Be better | Food Waste

Be better | Food Waste

We’re just going to jump straight into this one.

Did you know that enough food is being produced today to feed every single person on our planet? And yet, world hunger is a persistent and pervasive problem that affects around 9.9% of the global population, leaving up to 800 million people suffering from malnutrition, and starving. 

It begs the question…

Where the eff is the food?! 

Food is treated as a disposable commodity and the issue of food waste is snowballing at a rapid rate. In fact, one third of all food intended to reach the mouths of humans is wasted and ends up in the trash. Just imagine that the next time you order a meal at a restaurant – “Dinner for two please, plus a third for the bin on the way out.” Now imagine doing that with every single thing you consume. Every single day. 

All this waste is certainly not making its way to the hungry mouths for which it was intended, but it is feeding one thing… 

Environmental Enemy No. 1: Climate change. 

When we squander food (as well as the time, energy and water it has taken to grow, harvest, package and transport it) we’re basically sending it off to landfills where it decays and produces methane – a deadly greenhouse gas. According to the United Nations Environment Programme (UNEP), “If food waste could be represented as its own country, it would be the third largest greenhouse gas emitter, behind China and the United States. The resources needed to produce the food that becomes lost or wasted has a carbon footprint of about 3.3 billion tons of CO2.” 

Fortunately, people are starting to wake up to this alarming reality and steps are being taken. Target 12.3 of the Sustainable Development Goals aims to cut down food waste by half by 2030. This would make a world of difference considering that if just 25% of the food currently being lost or wasted globally was saved, it would be enough to feed the 800 million starving people around the world.

While there have been significant actions taken and commitments made through public-private partnerships to date, there is still much work to be done. And it all starts at home. We all need to be more mindful of the immense amount of food that we waste, and make a conscious effort to #bebetter.

Here are a few simple ways you can start to reduce your own food waste at home:


Plan, plan, plan. We cannot stress it enough. The majority of food waste is a result of bad planning. End of story. Buying too much, not preparing meals in advance, watching food rot because it hasn’t been stored properly. The list goes on. Take the time to do a food waste audit of your pantry and your fridge. This is an easy way to find out how much food you’re throwing away. From there, be mindful. Make a grocery list when you do your shopping (don’t shop when hungry!), plan your meals in advance, freeze food that can be stored for future use, and store fresh food properly to avoid it going off. Planning is everything.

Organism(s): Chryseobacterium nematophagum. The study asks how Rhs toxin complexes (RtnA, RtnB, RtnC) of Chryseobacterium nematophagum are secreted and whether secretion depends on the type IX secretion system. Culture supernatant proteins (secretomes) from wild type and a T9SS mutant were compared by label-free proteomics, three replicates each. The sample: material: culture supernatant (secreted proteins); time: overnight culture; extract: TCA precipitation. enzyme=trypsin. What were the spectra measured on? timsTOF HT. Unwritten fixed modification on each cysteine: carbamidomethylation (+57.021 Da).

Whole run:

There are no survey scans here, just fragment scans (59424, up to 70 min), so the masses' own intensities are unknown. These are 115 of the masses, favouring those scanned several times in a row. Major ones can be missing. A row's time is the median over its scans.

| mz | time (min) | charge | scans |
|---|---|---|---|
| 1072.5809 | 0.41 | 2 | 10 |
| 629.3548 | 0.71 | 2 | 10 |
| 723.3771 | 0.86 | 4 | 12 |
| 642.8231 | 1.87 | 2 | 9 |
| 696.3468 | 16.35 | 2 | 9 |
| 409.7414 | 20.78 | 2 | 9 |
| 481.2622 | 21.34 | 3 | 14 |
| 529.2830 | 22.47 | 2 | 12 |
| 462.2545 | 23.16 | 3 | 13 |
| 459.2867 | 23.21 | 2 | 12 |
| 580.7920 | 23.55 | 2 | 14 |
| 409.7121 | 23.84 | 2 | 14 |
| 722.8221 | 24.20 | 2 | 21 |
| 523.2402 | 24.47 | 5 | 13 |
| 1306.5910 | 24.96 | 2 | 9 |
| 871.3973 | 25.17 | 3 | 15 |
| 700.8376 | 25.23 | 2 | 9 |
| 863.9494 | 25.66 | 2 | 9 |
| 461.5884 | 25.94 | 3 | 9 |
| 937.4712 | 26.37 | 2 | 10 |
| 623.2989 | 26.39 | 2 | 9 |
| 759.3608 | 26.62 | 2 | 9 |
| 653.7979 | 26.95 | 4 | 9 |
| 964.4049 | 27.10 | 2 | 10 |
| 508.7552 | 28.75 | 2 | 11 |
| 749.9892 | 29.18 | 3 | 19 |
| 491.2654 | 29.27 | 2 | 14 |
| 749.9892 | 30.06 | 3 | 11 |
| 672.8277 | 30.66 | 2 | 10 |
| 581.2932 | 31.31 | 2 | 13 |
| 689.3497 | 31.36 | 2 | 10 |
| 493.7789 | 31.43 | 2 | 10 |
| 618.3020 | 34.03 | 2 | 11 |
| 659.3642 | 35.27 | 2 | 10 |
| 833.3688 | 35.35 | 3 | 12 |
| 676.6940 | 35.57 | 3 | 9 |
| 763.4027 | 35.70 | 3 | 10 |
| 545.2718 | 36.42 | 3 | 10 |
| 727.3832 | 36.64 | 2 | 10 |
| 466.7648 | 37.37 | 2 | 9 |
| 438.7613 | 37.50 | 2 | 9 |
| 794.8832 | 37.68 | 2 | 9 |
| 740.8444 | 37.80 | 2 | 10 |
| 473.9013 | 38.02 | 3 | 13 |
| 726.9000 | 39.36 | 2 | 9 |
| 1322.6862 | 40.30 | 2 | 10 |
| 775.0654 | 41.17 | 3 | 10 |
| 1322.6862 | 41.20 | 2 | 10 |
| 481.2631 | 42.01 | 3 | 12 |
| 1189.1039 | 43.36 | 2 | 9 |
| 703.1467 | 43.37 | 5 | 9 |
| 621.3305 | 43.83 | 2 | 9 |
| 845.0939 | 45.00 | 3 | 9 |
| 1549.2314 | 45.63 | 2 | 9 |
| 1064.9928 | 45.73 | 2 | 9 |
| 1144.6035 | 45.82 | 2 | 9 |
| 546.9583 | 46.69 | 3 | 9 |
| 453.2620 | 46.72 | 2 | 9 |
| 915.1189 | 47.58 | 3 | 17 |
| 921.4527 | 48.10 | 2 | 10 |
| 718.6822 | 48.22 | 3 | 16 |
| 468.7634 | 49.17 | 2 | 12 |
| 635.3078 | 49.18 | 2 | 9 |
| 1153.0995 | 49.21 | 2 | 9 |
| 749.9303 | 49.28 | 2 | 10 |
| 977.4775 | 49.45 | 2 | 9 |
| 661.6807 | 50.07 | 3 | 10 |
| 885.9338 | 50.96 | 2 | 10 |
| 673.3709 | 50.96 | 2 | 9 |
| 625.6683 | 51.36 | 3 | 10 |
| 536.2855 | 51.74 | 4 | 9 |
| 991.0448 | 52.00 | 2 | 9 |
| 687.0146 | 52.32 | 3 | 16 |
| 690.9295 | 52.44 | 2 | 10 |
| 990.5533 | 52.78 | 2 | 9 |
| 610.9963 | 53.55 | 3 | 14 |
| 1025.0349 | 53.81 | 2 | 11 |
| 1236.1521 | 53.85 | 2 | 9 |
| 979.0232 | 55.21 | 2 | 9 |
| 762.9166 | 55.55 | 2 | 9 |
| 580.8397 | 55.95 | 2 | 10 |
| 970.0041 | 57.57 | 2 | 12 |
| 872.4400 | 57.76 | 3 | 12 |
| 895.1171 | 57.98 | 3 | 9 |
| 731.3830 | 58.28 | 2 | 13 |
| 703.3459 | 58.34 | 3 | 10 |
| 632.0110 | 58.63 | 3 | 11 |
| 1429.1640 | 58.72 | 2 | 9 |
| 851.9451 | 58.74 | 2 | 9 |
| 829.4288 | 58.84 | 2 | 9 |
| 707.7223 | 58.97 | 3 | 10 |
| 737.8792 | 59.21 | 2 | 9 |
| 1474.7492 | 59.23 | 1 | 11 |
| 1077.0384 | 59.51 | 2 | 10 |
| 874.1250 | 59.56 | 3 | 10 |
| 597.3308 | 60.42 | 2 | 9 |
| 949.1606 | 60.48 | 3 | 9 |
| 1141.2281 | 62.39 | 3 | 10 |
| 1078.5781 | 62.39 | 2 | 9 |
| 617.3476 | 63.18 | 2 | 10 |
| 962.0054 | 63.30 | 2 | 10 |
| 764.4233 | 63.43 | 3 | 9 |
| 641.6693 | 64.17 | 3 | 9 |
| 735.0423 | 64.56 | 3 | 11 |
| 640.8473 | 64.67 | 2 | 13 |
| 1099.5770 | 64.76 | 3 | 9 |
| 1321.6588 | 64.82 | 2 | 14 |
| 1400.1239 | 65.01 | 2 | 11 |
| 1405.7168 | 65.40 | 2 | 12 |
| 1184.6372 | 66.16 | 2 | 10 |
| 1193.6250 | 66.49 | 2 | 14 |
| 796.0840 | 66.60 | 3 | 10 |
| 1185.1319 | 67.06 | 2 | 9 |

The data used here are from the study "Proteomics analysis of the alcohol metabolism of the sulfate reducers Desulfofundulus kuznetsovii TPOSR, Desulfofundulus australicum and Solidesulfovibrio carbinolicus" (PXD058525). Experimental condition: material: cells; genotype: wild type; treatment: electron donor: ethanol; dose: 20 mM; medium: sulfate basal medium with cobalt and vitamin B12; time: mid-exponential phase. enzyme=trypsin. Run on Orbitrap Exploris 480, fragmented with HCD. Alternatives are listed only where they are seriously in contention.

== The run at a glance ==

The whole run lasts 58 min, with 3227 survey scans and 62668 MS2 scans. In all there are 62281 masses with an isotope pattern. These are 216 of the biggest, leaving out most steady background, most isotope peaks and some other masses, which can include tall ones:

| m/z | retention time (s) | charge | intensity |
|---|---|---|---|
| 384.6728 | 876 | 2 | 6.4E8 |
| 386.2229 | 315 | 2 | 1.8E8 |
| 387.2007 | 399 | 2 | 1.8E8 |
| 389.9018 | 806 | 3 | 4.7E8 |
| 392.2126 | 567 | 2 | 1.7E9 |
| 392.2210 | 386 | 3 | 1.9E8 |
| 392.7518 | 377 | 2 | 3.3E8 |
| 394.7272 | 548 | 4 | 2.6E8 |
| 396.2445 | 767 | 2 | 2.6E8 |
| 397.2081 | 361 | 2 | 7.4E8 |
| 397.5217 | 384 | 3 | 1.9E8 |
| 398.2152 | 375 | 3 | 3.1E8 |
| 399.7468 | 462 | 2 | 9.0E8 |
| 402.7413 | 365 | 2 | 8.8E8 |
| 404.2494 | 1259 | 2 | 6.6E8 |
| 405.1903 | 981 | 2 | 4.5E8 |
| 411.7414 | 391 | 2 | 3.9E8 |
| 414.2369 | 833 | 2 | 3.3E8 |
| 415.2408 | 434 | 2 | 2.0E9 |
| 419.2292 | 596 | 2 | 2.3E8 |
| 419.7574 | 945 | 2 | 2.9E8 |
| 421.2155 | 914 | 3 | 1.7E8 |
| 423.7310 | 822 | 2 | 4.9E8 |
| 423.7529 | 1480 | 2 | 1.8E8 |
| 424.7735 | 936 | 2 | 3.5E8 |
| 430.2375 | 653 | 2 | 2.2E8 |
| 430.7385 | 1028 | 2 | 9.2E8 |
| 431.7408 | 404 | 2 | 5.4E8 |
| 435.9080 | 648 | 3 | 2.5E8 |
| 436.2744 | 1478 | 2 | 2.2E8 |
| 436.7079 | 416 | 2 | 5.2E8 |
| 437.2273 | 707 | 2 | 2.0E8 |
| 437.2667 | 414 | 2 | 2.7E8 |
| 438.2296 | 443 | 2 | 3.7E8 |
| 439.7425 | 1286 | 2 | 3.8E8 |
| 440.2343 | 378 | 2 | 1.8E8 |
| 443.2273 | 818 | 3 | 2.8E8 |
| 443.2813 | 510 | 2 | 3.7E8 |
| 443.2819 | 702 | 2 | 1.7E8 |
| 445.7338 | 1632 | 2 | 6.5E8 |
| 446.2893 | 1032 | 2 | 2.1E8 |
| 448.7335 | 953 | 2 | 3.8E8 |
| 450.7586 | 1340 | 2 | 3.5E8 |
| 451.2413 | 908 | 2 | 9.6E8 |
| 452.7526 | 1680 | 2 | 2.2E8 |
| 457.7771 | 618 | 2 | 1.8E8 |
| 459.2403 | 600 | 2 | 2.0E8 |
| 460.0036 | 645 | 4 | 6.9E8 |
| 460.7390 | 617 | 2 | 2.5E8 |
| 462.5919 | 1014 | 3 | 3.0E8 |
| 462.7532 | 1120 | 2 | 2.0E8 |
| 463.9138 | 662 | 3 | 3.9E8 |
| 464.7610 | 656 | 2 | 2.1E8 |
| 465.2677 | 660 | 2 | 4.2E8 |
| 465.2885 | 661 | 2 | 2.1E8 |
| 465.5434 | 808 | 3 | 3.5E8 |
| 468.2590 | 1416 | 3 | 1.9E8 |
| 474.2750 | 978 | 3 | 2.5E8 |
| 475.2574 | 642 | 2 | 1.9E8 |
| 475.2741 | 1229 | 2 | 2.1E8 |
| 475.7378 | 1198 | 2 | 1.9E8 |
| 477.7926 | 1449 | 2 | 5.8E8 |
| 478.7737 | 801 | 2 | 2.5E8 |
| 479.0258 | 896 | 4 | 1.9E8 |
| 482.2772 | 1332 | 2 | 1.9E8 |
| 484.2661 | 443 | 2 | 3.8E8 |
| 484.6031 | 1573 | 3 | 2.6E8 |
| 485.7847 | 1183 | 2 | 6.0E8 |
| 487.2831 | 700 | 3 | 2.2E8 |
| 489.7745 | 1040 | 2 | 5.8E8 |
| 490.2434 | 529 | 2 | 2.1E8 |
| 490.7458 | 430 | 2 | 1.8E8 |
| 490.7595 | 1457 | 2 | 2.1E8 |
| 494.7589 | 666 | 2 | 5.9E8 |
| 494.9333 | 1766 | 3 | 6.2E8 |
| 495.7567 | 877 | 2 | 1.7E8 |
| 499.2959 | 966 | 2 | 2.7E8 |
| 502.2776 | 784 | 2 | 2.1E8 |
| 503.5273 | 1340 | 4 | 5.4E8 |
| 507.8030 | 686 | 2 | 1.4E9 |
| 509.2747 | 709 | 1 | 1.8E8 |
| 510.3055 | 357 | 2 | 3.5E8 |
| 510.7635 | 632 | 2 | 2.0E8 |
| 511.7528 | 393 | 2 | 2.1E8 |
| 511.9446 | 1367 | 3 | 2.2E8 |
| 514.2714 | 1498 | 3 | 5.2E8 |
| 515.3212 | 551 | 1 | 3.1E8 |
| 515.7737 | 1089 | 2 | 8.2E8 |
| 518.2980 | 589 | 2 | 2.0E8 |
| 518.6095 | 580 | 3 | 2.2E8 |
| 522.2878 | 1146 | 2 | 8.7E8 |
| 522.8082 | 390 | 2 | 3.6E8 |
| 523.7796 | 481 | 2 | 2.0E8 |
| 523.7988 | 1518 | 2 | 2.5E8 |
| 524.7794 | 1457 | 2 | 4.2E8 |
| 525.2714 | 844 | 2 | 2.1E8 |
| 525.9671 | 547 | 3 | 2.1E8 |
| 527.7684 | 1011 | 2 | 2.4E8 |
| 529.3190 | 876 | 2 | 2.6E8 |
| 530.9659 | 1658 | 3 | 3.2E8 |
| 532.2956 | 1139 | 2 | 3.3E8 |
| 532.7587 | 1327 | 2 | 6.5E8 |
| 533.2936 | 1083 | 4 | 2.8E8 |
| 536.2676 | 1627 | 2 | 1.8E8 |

The ‘root to stem’ philosophy is all about reducing your food waste by using every part of the product. Like its counterpart, the ‘nose to tail’ philosophy which sees unpopular cuts of meat used for cooking broths or stews so as not to waste any part of the animal, ‘root to stem’ sees no part of the fruit or vegetable going to waste. There are a range of cooking techniques that show innovative and creative ways to increase flavour, boost the nutrient content, and lower food costs by using every part of your edible plant. 


If you’re stumped on how to use all the parts of your fruits or vegetables, why not try growing healthy, delicious produce from the inedible parts of the plants? Garlic can be grown from a single clove, tomatoes from salvaged seeds, and even new potatoes can be sowed from nothing but their sprouting eyes. There are a huge range of environmental benefits that come from tending your own vegetable garden, and valuable lessons to be learnt in sustainable practices. And, let’s be honest, when you grow your own herbs, fruit and vegetables you are less likely to waste it as you appreciate the time, energy, resources and effort that has gone into producing the food, right? A lesson in mindfulness and the bigger picture right there. 


If you haven’t found ways to use up leftovers, kitchen scraps and odds and ends of produce, then composting is the sustainable option to throwing food in the trash and sending it to landfill. With good composting practices and knowledge on how to store your compost properly, you will be creating a circular system that could improve the quality of your homegrown plants and reduce your waste. 

Food waste is a bigger problem than many people actually realise. If you think it does not affect you, think again. Tossing perfectly good edible food doesn’t just waste money, it is directly linked to the biggest threat our modern society has ever faced. Let’s #bebetter.

Have you read our previous #bebetter blog series?

How to adopt a zero waste lifestyle

10 sustainable alternatives for your morning routine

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